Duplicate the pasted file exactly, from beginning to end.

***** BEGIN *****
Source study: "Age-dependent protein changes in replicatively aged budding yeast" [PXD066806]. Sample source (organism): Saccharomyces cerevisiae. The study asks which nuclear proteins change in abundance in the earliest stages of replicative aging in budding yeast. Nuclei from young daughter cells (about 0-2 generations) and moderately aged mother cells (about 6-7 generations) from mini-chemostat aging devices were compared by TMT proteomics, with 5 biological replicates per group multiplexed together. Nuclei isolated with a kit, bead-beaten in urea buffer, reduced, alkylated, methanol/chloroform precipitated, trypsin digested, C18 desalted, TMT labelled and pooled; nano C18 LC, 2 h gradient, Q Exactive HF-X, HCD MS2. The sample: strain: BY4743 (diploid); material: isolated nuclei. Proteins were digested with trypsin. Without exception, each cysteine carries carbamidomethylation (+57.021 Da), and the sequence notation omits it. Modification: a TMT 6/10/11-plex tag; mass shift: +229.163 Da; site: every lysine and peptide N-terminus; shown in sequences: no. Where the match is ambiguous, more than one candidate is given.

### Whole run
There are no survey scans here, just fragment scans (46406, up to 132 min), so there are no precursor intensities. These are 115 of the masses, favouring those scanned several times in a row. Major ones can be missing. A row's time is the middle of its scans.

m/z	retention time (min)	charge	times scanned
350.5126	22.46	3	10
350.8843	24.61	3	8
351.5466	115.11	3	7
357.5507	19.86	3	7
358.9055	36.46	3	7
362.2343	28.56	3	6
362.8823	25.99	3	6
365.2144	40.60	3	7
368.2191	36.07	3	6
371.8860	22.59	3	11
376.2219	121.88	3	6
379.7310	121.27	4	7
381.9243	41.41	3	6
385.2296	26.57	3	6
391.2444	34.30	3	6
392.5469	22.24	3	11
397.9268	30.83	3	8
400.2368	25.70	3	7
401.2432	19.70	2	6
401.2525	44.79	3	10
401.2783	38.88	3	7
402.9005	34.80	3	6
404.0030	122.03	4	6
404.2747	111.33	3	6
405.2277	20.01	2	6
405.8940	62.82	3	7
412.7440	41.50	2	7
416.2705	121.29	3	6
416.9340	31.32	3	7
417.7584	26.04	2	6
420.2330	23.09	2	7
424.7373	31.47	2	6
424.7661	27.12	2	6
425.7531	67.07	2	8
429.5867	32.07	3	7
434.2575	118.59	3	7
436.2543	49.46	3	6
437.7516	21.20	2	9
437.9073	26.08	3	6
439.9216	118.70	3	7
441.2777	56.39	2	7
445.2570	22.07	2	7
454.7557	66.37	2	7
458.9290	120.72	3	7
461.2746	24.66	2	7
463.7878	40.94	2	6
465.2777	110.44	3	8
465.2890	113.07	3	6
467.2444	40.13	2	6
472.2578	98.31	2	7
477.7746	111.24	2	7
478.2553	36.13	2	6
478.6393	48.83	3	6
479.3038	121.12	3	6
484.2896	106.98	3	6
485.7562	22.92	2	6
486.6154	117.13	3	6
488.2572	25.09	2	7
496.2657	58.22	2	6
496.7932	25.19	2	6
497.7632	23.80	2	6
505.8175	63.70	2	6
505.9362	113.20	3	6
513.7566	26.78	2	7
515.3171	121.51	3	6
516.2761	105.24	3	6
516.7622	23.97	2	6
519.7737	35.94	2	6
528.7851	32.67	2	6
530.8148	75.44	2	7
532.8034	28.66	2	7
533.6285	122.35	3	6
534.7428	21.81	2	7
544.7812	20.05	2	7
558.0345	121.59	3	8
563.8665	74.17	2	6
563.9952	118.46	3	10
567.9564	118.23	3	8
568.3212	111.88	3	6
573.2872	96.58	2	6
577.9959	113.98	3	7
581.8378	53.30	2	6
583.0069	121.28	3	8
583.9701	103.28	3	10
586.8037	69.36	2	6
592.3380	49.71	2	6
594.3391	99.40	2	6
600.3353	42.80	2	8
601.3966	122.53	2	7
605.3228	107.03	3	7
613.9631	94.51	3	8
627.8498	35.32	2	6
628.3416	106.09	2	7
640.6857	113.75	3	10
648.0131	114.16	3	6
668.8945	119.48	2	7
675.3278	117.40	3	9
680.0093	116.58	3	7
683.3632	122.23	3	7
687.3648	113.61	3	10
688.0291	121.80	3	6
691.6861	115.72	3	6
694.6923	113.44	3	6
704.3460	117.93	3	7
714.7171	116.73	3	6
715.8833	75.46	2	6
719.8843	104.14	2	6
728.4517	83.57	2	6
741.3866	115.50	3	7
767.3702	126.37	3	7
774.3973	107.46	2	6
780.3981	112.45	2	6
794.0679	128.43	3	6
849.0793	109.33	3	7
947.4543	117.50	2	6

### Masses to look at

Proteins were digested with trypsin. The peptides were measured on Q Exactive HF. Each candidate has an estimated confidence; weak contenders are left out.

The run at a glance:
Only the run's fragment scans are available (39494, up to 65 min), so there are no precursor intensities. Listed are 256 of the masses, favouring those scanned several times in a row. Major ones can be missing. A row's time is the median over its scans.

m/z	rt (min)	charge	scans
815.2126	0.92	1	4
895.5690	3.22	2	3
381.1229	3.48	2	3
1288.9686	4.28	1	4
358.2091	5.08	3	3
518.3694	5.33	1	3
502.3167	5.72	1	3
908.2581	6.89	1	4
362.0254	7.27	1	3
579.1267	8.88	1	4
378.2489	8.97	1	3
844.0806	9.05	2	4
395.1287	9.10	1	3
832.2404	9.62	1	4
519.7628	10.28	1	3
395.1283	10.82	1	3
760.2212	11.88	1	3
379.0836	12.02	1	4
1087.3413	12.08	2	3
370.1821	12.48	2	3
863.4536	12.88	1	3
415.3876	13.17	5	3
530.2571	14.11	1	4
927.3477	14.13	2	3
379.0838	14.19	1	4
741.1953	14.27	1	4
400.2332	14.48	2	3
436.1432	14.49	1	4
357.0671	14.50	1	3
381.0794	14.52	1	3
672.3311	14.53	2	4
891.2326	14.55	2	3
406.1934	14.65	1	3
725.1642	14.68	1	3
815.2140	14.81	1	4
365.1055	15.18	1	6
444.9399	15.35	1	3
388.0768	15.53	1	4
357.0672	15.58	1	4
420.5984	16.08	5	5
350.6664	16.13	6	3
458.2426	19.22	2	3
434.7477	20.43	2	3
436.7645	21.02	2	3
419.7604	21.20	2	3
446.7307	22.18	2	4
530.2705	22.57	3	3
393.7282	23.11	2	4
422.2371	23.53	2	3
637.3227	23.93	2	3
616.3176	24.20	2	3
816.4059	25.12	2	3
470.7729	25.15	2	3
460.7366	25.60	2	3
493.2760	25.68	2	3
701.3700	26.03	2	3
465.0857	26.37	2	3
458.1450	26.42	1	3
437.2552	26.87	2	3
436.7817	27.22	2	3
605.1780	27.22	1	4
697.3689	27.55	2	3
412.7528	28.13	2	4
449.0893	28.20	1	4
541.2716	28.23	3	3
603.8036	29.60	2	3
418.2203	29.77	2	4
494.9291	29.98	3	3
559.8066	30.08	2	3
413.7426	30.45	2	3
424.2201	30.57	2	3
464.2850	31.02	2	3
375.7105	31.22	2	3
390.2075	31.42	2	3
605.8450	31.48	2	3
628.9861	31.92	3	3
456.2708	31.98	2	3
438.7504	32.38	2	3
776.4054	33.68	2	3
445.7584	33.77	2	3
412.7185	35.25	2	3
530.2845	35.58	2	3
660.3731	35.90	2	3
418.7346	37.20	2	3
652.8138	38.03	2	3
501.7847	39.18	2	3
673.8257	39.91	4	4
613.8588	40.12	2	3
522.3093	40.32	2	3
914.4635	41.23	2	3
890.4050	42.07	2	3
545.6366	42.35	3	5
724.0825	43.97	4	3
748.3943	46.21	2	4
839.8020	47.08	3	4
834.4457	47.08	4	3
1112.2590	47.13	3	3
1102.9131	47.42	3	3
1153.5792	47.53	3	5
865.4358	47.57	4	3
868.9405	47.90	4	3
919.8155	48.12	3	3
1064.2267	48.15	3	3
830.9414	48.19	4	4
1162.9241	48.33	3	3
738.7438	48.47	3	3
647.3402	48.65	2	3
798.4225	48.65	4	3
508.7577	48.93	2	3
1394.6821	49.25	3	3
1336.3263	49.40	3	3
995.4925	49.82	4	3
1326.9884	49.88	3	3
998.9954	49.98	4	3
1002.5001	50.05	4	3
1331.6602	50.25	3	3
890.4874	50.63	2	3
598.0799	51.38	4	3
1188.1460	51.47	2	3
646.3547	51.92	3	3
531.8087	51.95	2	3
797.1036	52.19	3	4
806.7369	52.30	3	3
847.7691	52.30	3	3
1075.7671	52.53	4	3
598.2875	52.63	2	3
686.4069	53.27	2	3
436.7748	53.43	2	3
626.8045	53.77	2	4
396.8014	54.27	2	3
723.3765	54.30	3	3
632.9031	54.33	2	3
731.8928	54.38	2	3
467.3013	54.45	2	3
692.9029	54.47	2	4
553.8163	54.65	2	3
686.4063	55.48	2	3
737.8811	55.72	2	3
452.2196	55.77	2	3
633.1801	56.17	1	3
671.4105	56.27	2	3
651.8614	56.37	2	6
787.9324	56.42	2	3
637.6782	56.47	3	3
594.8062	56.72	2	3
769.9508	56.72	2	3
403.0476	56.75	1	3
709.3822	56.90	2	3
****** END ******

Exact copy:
Source study: "Age-dependent protein changes in replicatively aged budding yeast" [PXD066806]. Sample source (organism): Saccharomyces cerevisiae. The study asks which nuclear proteins change in abundance in the earliest stages of replicative aging in budding yeast. Nuclei from young daughter cells (about 0-2 generations) and moderately aged mother cells (about 6-7 generations) from mini-chemostat aging devices were compared by TMT proteomics, with 5 biological replicates per group multiplexed together. Nuclei isolated with a kit, bead-beaten in urea buffer, reduced, alkylated, methanol/chloroform precipitated, trypsin digested, C18 desalted, TMT labelled and pooled; nano C18 LC, 2 h gradient, Q Exactive HF-X, HCD MS2. The sample: strain: BY4743 (diploid); material: isolated nuclei. Proteins were digested with trypsin. Without exception, each cysteine carries carbamidomethylation (+57.021 Da), and the sequence notation omits it. Modification: a TMT 6/10/11-plex tag; mass shift: +229.163 Da; site: every lysine and peptide N-terminus; shown in sequences: no. Where the match is ambiguous, more than one candidate is given.

### Whole run
There are no survey scans here, just fragment scans (46406, up to 132 min), so there are no precursor intensities. These are 115 of the masses, favouring those scanned several times in a row. Major ones can be missing. A row's time is the middle of its scans.

m/z	retention time (min)	charge	times scanned
350.5126	22.46	3	10
350.8843	24.61	3	8
351.5466	115.11	3	7
357.5507	19.86	3	7
358.9055	36.46	3	7
362.2343	28.56	3	6
362.8823	25.99	3	6
365.2144	40.60	3	7
368.2191	36.07	3	6
371.8860	22.59	3	11
376.2219	121.88	3	6
379.7310	121.27	4	7
381.9243	41.41	3	6
385.2296	26.57	3	6
391.2444	34.30	3	6
392.5469	22.24	3	11
397.9268	30.83	3	8
400.2368	25.70	3	7
401.2432	19.70	2	6
401.2525	44.79	3	10
401.2783	38.88	3	7
402.9005	34.80	3	6
404.0030	122.03	4	6
404.2747	111.33	3	6
405.2277	20.01	2	6
405.8940	62.82	3	7
412.7440	41.50	2	7
416.2705	121.29	3	6
416.9340	31.32	3	7
417.7584	26.04	2	6
420.2330	23.09	2	7
424.7373	31.47	2	6
424.7661	27.12	2	6
425.7531	67.07	2	8
429.5867	32.07	3	7
434.2575	118.59	3	7
436.2543	49.46	3	6
437.7516	21.20	2	9
437.9073	26.08	3	6
439.9216	118.70	3	7
441.2777	56.39	2	7
445.2570	22.07	2	7
454.7557	66.37	2	7
458.9290	120.72	3	7
461.2746	24.66	2	7
463.7878	40.94	2	6
465.2777	110.44	3	8
465.2890	113.07	3	6
467.2444	40.13	2	6
472.2578	98.31	2	7
477.7746	111.24	2	7
478.2553	36.13	2	6
478.6393	48.83	3	6
479.3038	121.12	3	6
484.2896	106.98	3	6
485.7562	22.92	2	6
486.6154	117.13	3	6
488.2572	25.09	2	7
496.2657	58.22	2	6
496.7932	25.19	2	6
497.7632	23.80	2	6
505.8175	63.70	2	6
505.9362	113.20	3	6
513.7566	26.78	2	7
515.3171	121.51	3	6
516.2761	105.24	3	6
516.7622	23.97	2	6
519.7737	35.94	2	6
528.7851	32.67	2	6
530.8148	75.44	2	7
532.8034	28.66	2	7
533.6285	122.35	3	6
534.7428	21.81	2	7
544.7812	20.05	2	7
558.0345	121.59	3	8
563.8665	74.17	2	6
563.9952	118.46	3	10
567.9564	118.23	3	8
568.3212	111.88	3	6
573.2872	96.58	2	6
577.9959	113.98	3	7
581.8378	53.30	2	6
583.0069	121.28	3	8
583.9701	103.28	3	10
586.8037	69.36	2	6
592.3380	49.71	2	6
594.3391	99.40	2	6
600.3353	42.80	2	8
601.3966	122.53	2	7
605.3228	107.03	3	7
613.9631	94.51	3	8
627.8498	35.32	2	6
628.3416	106.09	2	7
640.6857	113.75	3	10
648.0131	114.16	3	6
668.8945	119.48	2	7
675.3278	117.40	3	9
680.0093	116.58	3	7
683.3632	122.23	3	7
687.3648	113.61	3	10
688.0291	121.80	3	6
691.6861	115.72	3	6
694.6923	113.44	3	6
704.3460	117.93	3	7
714.7171	116.73	3	6
715.8833	75.46	2	6
719.8843	104.14	2	6
728.4517	83.57	2	6
741.3866	115.50	3	7
767.3702	126.37	3	7
774.3973	107.46	2	6
780.3981	112.45	2	6
794.0679	128.43	3	6
849.0793	109.33	3	7
947.4543	117.50	2	6

### Masses to look at

Proteins were digested with trypsin. The peptides were measured on Q Exactive HF. Each candidate has an estimated confidence; weak contenders are left out.

The run at a glance:
Only the run's fragment scans are available (39494, up to 65 min), so there are no precursor intensities. Listed are 256 of the masses, favouring those scanned several times in a row. Major ones can be missing. A row's time is the median over its scans.

m/z	rt (min)	charge	scans
815.2126	0.92	1	4
895.5690	3.22	2	3
381.1229	3.48	2	3
1288.9686	4.28	1	4
358.2091	5.08	3	3
518.3694	5.33	1	3
502.3167	5.72	1	3
908.2581	6.89	1	4
362.0254	7.27	1	3
579.1267	8.88	1	4
378.2489	8.97	1	3
844.0806	9.05	2	4
395.1287	9.10	1	3
832.2404	9.62	1	4
519.7628	10.28	1	3
395.1283	10.82	1	3
760.2212	11.88	1	3
379.0836	12.02	1	4
1087.3413	12.08	2	3
370.1821	12.48	2	3
863.4536	12.88	1	3
415.3876	13.17	5	3
530.2571	14.11	1	4
927.3477	14.13	2	3
379.0838	14.19	1	4
741.1953	14.27	1	4
400.2332	14.48	2	3
436.1432	14.49	1	4
357.0671	14.50	1	3
381.0794	14.52	1	3
672.3311	14.53	2	4
891.2326	14.55	2	3
406.1934	14.65	1	3
725.1642	14.68	1	3
815.2140	14.81	1	4
365.1055	15.18	1	6
444.9399	15.35	1	3
388.0768	15.53	1	4
357.0672	15.58	1	4
420.5984	16.08	5	5
350.6664	16.13	6	3
458.2426	19.22	2	3
434.7477	20.43	2	3
436.7645	21.02	2	3
419.7604	21.20	2	3
446.7307	22.18	2	4
530.2705	22.57	3	3
393.7282	23.11	2	4
422.2371	23.53	2	3
637.3227	23.93	2	3
616.3176	24.20	2	3
816.4059	25.12	2	3
470.7729	25.15	2	3
460.7366	25.60	2	3
493.2760	25.68	2	3
701.3700	26.03	2	3
465.0857	26.37	2	3
458.1450	26.42	1	3
437.2552	26.87	2	3
436.7817	27.22	2	3
605.1780	27.22	1	4
697.3689	27.55	2	3
412.7528	28.13	2	4
449.0893	28.20	1	4
541.2716	28.23	3	3
603.8036	29.60	2	3
418.2203	29.77	2	4
494.9291	29.98	3	3
559.8066	30.08	2	3
413.7426	30.45	2	3
424.2201	30.57	2	3
464.2850	31.02	2	3
375.7105	31.22	2	3
390.2075	31.42	2	3
605.8450	31.48	2	3
628.9861	31.92	3	3
456.2708	31.98	2	3
438.7504	32.38	2	3
776.4054	33.68	2	3
445.7584	33.77	2	3
412.7185	35.25	2	3
530.2845	35.58	2	3
660.3731	35.90	2	3
418.7346	37.20	2	3
652.8138	38.03	2	3
501.7847	39.18	2	3
673.8257	39.91	4	4
613.8588	40.12	2	3
522.3093	40.32	2	3
914.4635	41.23	2	3
890.4050	42.07	2	3
545.6366	42.35	3	5
724.0825	43.97	4	3
748.3943	46.21	2	4
839.8020	47.08	3	4
834.4457	47.08	4	3
1112.2590	47.13	3	3
1102.9131	47.42	3	3
1153.5792	47.53	3	5
865.4358	47.57	4	3
868.9405	47.90	4	3
919.8155	48.12	3	3
1064.2267	48.15	3	3
830.9414	48.19	4	4
1162.9241	48.33	3	3
738.7438	48.47	3	3
647.3402	48.65	2	3
798.4225	48.65	4	3
508.7577	48.93	2	3
1394.6821	49.25	3	3
1336.3263	49.40	3	3
995.4925	49.82	4	3
1326.9884	49.88	3	3
998.9954	49.98	4	3
1002.5001	50.05	4	3
1331.6602	50.25	3	3
890.4874	50.63	2	3
598.0799	51.38	4	3
1188.1460	51.47	2	3
646.3547	51.92	3	3
531.8087	51.95	2	3
797.1036	52.19	3	4
806.7369	52.30	3	3
847.7691	52.30	3	3
1075.7671	52.53	4	3
598.2875	52.63	2	3
686.4069	53.27	2	3
436.7748	53.43	2	3
626.8045	53.77	2	4
396.8014	54.27	2	3
723.3765	54.30	3	3
632.9031	54.33	2	3
731.8928	54.38	2	3
467.3013	54.45	2	3
692.9029	54.47	2	4
553.8163	54.65	2	3
686.4063	55.48	2	3
737.8811	55.72	2	3
452.2196	55.77	2	3
633.1801	56.17	1	3
671.4105	56.27	2	3
651.8614	56.37	2	6
787.9324	56.42	2	3
637.6782	56.47	3	3
594.8062	56.72	2	3
769.9508	56.72	2	3
403.0476	56.75	1	3
709.3822	56.90	2	3